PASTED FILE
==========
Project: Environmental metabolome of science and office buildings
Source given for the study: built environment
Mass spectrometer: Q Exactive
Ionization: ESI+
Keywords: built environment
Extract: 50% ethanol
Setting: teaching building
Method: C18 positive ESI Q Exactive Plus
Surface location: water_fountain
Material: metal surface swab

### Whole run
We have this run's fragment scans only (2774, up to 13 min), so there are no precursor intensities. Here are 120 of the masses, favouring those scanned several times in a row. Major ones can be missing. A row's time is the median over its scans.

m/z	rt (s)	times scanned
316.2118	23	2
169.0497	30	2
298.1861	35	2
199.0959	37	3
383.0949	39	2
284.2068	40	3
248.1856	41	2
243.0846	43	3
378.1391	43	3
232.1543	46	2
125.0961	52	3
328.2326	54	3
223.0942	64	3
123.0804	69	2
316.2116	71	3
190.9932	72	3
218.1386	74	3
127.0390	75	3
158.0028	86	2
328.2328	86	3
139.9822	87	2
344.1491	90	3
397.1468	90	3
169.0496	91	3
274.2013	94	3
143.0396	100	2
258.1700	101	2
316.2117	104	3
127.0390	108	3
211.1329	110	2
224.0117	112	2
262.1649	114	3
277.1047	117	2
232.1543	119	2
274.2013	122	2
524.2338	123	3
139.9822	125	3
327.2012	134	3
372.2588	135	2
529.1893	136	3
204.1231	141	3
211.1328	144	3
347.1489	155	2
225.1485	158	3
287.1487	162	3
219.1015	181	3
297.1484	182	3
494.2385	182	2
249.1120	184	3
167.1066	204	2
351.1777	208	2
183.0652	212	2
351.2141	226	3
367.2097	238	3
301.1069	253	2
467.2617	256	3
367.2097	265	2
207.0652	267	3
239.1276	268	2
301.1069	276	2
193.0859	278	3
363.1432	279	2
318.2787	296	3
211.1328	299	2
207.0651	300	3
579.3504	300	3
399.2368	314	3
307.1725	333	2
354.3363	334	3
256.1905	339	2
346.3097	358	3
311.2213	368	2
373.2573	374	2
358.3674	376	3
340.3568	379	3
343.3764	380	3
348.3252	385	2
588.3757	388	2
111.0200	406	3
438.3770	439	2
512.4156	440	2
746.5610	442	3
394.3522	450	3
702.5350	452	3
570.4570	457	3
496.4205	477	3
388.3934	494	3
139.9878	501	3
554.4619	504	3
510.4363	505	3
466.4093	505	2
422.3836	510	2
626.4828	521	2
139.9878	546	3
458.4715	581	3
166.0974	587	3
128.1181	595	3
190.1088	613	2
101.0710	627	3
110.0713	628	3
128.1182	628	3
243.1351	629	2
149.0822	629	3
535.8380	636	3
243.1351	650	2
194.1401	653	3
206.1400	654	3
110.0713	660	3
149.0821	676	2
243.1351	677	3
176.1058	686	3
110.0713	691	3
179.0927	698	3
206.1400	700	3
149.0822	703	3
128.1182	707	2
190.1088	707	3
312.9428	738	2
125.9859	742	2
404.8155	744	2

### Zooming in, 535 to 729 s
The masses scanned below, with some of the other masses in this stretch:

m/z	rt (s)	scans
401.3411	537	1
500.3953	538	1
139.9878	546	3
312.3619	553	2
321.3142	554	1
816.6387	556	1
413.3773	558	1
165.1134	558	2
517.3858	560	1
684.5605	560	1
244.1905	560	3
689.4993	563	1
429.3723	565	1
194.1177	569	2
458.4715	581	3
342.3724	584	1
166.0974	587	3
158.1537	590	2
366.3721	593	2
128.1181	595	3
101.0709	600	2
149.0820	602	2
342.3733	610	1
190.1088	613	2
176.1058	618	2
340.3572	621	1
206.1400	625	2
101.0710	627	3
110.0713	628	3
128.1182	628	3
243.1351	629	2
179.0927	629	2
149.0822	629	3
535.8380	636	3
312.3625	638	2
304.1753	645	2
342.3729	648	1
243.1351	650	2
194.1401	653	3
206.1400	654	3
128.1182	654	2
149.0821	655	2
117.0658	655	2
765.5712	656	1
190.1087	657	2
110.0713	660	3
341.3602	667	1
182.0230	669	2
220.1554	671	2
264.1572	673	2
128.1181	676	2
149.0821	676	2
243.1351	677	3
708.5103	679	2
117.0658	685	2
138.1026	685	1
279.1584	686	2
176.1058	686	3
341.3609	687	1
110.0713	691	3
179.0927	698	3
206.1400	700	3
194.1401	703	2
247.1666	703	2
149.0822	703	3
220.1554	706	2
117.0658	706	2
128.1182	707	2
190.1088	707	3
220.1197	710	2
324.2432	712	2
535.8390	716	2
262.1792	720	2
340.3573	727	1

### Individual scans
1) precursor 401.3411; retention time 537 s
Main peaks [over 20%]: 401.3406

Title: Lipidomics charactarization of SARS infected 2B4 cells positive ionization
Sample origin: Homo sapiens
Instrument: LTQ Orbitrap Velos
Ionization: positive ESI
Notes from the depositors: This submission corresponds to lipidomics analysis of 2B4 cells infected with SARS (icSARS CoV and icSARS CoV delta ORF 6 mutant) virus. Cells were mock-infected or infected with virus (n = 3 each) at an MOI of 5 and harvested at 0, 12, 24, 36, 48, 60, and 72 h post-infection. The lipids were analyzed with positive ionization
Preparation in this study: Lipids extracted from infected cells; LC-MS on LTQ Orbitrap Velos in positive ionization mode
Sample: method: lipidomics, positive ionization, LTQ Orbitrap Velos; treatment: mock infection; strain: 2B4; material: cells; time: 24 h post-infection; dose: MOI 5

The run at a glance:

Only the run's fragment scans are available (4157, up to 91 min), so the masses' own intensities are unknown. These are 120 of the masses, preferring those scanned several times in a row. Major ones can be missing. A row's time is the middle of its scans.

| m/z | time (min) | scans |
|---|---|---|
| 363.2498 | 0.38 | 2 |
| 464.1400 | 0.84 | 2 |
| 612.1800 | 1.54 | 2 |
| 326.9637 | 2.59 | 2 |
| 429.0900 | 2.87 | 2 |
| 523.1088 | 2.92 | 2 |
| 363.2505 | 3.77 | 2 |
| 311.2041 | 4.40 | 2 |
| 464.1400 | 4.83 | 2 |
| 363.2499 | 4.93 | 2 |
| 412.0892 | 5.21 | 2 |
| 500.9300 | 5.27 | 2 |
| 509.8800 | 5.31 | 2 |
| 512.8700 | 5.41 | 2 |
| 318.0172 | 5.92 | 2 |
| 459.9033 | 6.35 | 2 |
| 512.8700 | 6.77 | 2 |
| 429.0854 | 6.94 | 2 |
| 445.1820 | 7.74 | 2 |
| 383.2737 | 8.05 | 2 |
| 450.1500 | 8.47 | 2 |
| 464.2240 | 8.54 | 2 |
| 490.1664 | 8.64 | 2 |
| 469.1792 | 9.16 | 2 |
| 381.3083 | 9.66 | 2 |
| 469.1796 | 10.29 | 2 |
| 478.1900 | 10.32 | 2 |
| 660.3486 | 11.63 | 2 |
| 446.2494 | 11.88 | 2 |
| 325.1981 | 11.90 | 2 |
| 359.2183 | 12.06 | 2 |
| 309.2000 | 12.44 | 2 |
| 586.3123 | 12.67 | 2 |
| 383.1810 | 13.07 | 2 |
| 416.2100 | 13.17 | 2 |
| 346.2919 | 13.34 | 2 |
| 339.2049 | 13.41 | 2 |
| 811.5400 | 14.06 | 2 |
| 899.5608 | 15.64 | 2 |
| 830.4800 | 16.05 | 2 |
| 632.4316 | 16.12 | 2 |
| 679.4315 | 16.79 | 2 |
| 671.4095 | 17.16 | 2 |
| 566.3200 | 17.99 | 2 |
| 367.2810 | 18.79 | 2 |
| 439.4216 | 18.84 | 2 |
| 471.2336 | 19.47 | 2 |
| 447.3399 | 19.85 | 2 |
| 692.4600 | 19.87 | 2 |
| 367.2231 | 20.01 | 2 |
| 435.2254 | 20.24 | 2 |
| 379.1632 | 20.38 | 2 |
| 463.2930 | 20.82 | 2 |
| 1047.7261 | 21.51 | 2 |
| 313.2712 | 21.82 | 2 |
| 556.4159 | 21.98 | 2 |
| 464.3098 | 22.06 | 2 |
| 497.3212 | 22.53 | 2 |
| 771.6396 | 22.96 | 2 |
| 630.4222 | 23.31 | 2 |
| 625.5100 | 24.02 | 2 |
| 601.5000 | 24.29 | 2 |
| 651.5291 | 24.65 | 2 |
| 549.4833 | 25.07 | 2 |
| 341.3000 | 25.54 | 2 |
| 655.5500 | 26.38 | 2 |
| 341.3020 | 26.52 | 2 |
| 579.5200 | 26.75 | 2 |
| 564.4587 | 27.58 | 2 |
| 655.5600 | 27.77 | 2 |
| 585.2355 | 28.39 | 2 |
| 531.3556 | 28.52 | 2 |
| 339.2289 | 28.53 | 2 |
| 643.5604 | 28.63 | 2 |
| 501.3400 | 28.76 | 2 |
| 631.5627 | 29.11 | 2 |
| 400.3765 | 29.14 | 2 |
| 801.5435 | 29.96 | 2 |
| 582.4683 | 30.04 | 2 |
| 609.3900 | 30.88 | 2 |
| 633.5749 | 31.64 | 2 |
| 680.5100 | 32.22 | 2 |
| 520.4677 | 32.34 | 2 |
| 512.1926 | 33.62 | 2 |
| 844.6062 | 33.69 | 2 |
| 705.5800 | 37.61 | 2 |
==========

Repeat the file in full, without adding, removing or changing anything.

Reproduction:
Project: Environmental metabolome of science and office buildings
Source given for the study: built environment
Mass spectrometer: Q Exactive
Ionization: ESI+
Keywords: built environment
Extract: 50% ethanol
Setting: teaching building
Method: C18 positive ESI Q Exactive Plus
Surface location: water_fountain
Material: metal surface swab

### Whole run
We have this run's fragment scans only (2774, up to 13 min), so there are no precursor intensities. Here are 120 of the masses, favouring those scanned several times in a row. Major ones can be missing. A row's time is the median over its scans.

m/z	rt (s)	times scanned
316.2118	23	2
169.0497	30	2
298.1861	35	2
199.0959	37	3
383.0949	39	2
284.2068	40	3
248.1856	41	2
243.0846	43	3
378.1391	43	3
232.1543	46	2
125.0961	52	3
328.2326	54	3
223.0942	64	3
123.0804	69	2
316.2116	71	3
190.9932	72	3
218.1386	74	3
127.0390	75	3
158.0028	86	2
328.2328	86	3
139.9822	87	2
344.1491	90	3
397.1468	90	3
169.0496	91	3
274.2013	94	3
143.0396	100	2
258.1700	101	2
316.2117	104	3
127.0390	108	3
211.1329	110	2
224.0117	112	2
262.1649	114	3
277.1047	117	2
232.1543	119	2
274.2013	122	2
524.2338	123	3
139.9822	125	3
327.2012	134	3
372.2588	135	2
529.1893	136	3
204.1231	141	3
211.1328	144	3
347.1489	155	2
225.1485	158	3
287.1487	162	3
219.1015	181	3
297.1484	182	3
494.2385	182	2
249.1120	184	3
167.1066	204	2
351.1777	208	2
183.0652	212	2
351.2141	226	3
367.2097	238	3
301.1069	253	2
467.2617	256	3
367.2097	265	2
207.0652	267	3
239.1276	268	2
301.1069	276	2
193.0859	278	3
363.1432	279	2
318.2787	296	3
211.1328	299	2
207.0651	300	3
579.3504	300	3
399.2368	314	3
307.1725	333	2
354.3363	334	3
256.1905	339	2
346.3097	358	3
311.2213	368	2
373.2573	374	2
358.3674	376	3
340.3568	379	3
343.3764	380	3
348.3252	385	2
588.3757	388	2
111.0200	406	3
438.3770	439	2
512.4156	440	2
746.5610	442	3
394.3522	450	3
702.5350	452	3
570.4570	457	3
496.4205	477	3
388.3934	494	3
139.9878	501	3
554.4619	504	3
510.4363	505	3
466.4093	505	2
422.3836	510	2
626.4828	521	2
139.9878	546	3
458.4715	581	3
166.0974	587	3
128.1181	595	3
190.1088	613	2
101.0710	627	3
110.0713	628	3
128.1182	628	3
243.1351	629	2
149.0822	629	3
535.8380	636	3
243.1351	650	2
194.1401	653	3
206.1400	654	3
110.0713	660	3
149.0821	676	2
243.1351	677	3
176.1058	686	3
110.0713	691	3
179.0927	698	3
206.1400	700	3
149.0822	703	3
128.1182	707	2
190.1088	707	3
312.9428	738	2
125.9859	742	2
404.8155	744	2

### Zooming in, 535 to 729 s
The masses scanned below, with some of the other masses in this stretch:

m/z	rt (s)	scans
401.3411	537	1
500.3953	538	1
139.9878	546	3
312.3619	553	2
321.3142	554	1
816.6387	556	1
413.3773	558	1
165.1134	558	2
517.3858	560	1
684.5605	560	1
244.1905	560	3
689.4993	563	1
429.3723	565	1
194.1177	569	2
458.4715	581	3
342.3724	584	1
166.0974	587	3
158.1537	590	2
366.3721	593	2
128.1181	595	3
101.0709	600	2
149.0820	602	2
342.3733	610	1
190.1088	613	2
176.1058	618	2
340.3572	621	1
206.1400	625	2
101.0710	627	3
110.0713	628	3
128.1182	628	3
243.1351	629	2
179.0927	629	2
149.0822	629	3
535.8380	636	3
312.3625	638	2
304.1753	645	2
342.3729	648	1
243.1351	650	2
194.1401	653	3
206.1400	654	3
128.1182	654	2
149.0821	655	2
117.0658	655	2
765.5712	656	1
190.1087	657	2
110.0713	660	3
341.3602	667	1
182.0230	669	2
220.1554	671	2
264.1572	673	2
128.1181	676	2
149.0821	676	2
243.1351	677	3
708.5103	679	2
117.0658	685	2
138.1026	685	1
279.1584	686	2
176.1058	686	3
341.3609	687	1
110.0713	691	3
179.0927	698	3
206.1400	700	3
194.1401	703	2
247.1666	703	2
149.0822	703	3
220.1554	706	2
117.0658	706	2
128.1182	707	2
190.1088	707	3
220.1197	710	2
324.2432	712	2
535.8390	716	2
262.1792	720	2
340.3573	727	1

### Individual scans
1) precursor 401.3411; retention time 537 s
Main peaks [over 20%]: 401.3406

Title: Lipidomics charactarization of SARS infected 2B4 cells positive ionization
Sample origin: Homo sapiens
Instrument: LTQ Orbitrap Velos
Ionization: positive ESI
Notes from the depositors: This submission corresponds to lipidomics analysis of 2B4 cells infected with SARS (icSARS CoV and icSARS CoV delta ORF 6 mutant) virus. Cells were mock-infected or infected with virus (n = 3 each) at an MOI of 5 and harvested at 0, 12, 24, 36, 48, 60, and 72 h post-infection. The lipids were analyzed with positive ionization
Preparation in this study: Lipids extracted from infected cells; LC-MS on LTQ Orbitrap Velos in positive ionization mode
Sample: method: lipidomics, positive ionization, LTQ Orbitrap Velos; treatment: mock infection; strain: 2B4; material: cells; time: 24 h post-infection; dose: MOI 5

The run at a glance:

Only the run's fragment scans are available (4157, up to 91 min), so the masses' own intensities are unknown. These are 120 of the masses, preferring those scanned several times in a row. Major ones can be missing. A row's time is the middle of its scans.

| m/z | time (min) | scans |
|---|---|---|
| 363.2498 | 0.38 | 2 |
| 464.1400 | 0.84 | 2 |
| 612.1800 | 1.54 | 2 |
| 326.9637 | 2.59 | 2 |
| 429.0900 | 2.87 | 2 |
| 523.1088 | 2.92 | 2 |
| 363.2505 | 3.77 | 2 |
| 311.2041 | 4.40 | 2 |
| 464.1400 | 4.83 | 2 |
| 363.2499 | 4.93 | 2 |
| 412.0892 | 5.21 | 2 |
| 500.9300 | 5.27 | 2 |
| 509.8800 | 5.31 | 2 |
| 512.8700 | 5.41 | 2 |
| 318.0172 | 5.92 | 2 |
| 459.9033 | 6.35 | 2 |
| 512.8700 | 6.77 | 2 |
| 429.0854 | 6.94 | 2 |
| 445.1820 | 7.74 | 2 |
| 383.2737 | 8.05 | 2 |
| 450.1500 | 8.47 | 2 |
| 464.2240 | 8.54 | 2 |
| 490.1664 | 8.64 | 2 |
| 469.1792 | 9.16 | 2 |
| 381.3083 | 9.66 | 2 |
| 469.1796 | 10.29 | 2 |
| 478.1900 | 10.32 | 2 |
| 660.3486 | 11.63 | 2 |
| 446.2494 | 11.88 | 2 |
| 325.1981 | 11.90 | 2 |
| 359.2183 | 12.06 | 2 |
| 309.2000 | 12.44 | 2 |
| 586.3123 | 12.67 | 2 |
| 383.1810 | 13.07 | 2 |
| 416.2100 | 13.17 | 2 |
| 346.2919 | 13.34 | 2 |
| 339.2049 | 13.41 | 2 |
| 811.5400 | 14.06 | 2 |
| 899.5608 | 15.64 | 2 |
| 830.4800 | 16.05 | 2 |
| 632.4316 | 16.12 | 2 |
| 679.4315 | 16.79 | 2 |
| 671.4095 | 17.16 | 2 |
| 566.3200 | 17.99 | 2 |
| 367.2810 | 18.79 | 2 |
| 439.4216 | 18.84 | 2 |
| 471.2336 | 19.47 | 2 |
| 447.3399 | 19.85 | 2 |
| 692.4600 | 19.87 | 2 |
| 367.2231 | 20.01 | 2 |
| 435.2254 | 20.24 | 2 |
| 379.1632 | 20.38 | 2 |
| 463.2930 | 20.82 | 2 |
| 1047.7261 | 21.51 | 2 |
| 313.2712 | 21.82 | 2 |
| 556.4159 | 21.98 | 2 |
| 464.3098 | 22.06 | 2 |
| 497.3212 | 22.53 | 2 |
| 771.6396 | 22.96 | 2 |
| 630.4222 | 23.31 | 2 |
| 625.5100 | 24.02 | 2 |
| 601.5000 | 24.29 | 2 |
| 651.5291 | 24.65 | 2 |
| 549.4833 | 25.07 | 2 |
| 341.3000 | 25.54 | 2 |
| 655.5500 | 26.38 | 2 |
| 341.3020 | 26.52 | 2 |
| 579.5200 | 26.75 | 2 |
| 564.4587 | 27.58 | 2 |
| 655.5600 | 27.77 | 2 |
| 585.2355 | 28.39 | 2 |
| 531.3556 | 28.52 | 2 |
| 339.2289 | 28.53 | 2 |
| 643.5604 | 28.63 | 2 |
| 501.3400 | 28.76 | 2 |
| 631.5627 | 29.11 | 2 |
| 400.3765 | 29.14 | 2 |
| 801.5435 | 29.96 | 2 |
| 582.4683 | 30.04 | 2 |
| 609.3900 | 30.88 | 2 |
| 633.5749 | 31.64 | 2 |
| 680.5100 | 32.22 | 2 |
| 520.4677 | 32.34 | 2 |
| 512.1926 | 33.62 | 2 |
| 844.6062 | 33.69 | 2 |
| 705.5800 | 37.61 | 2 |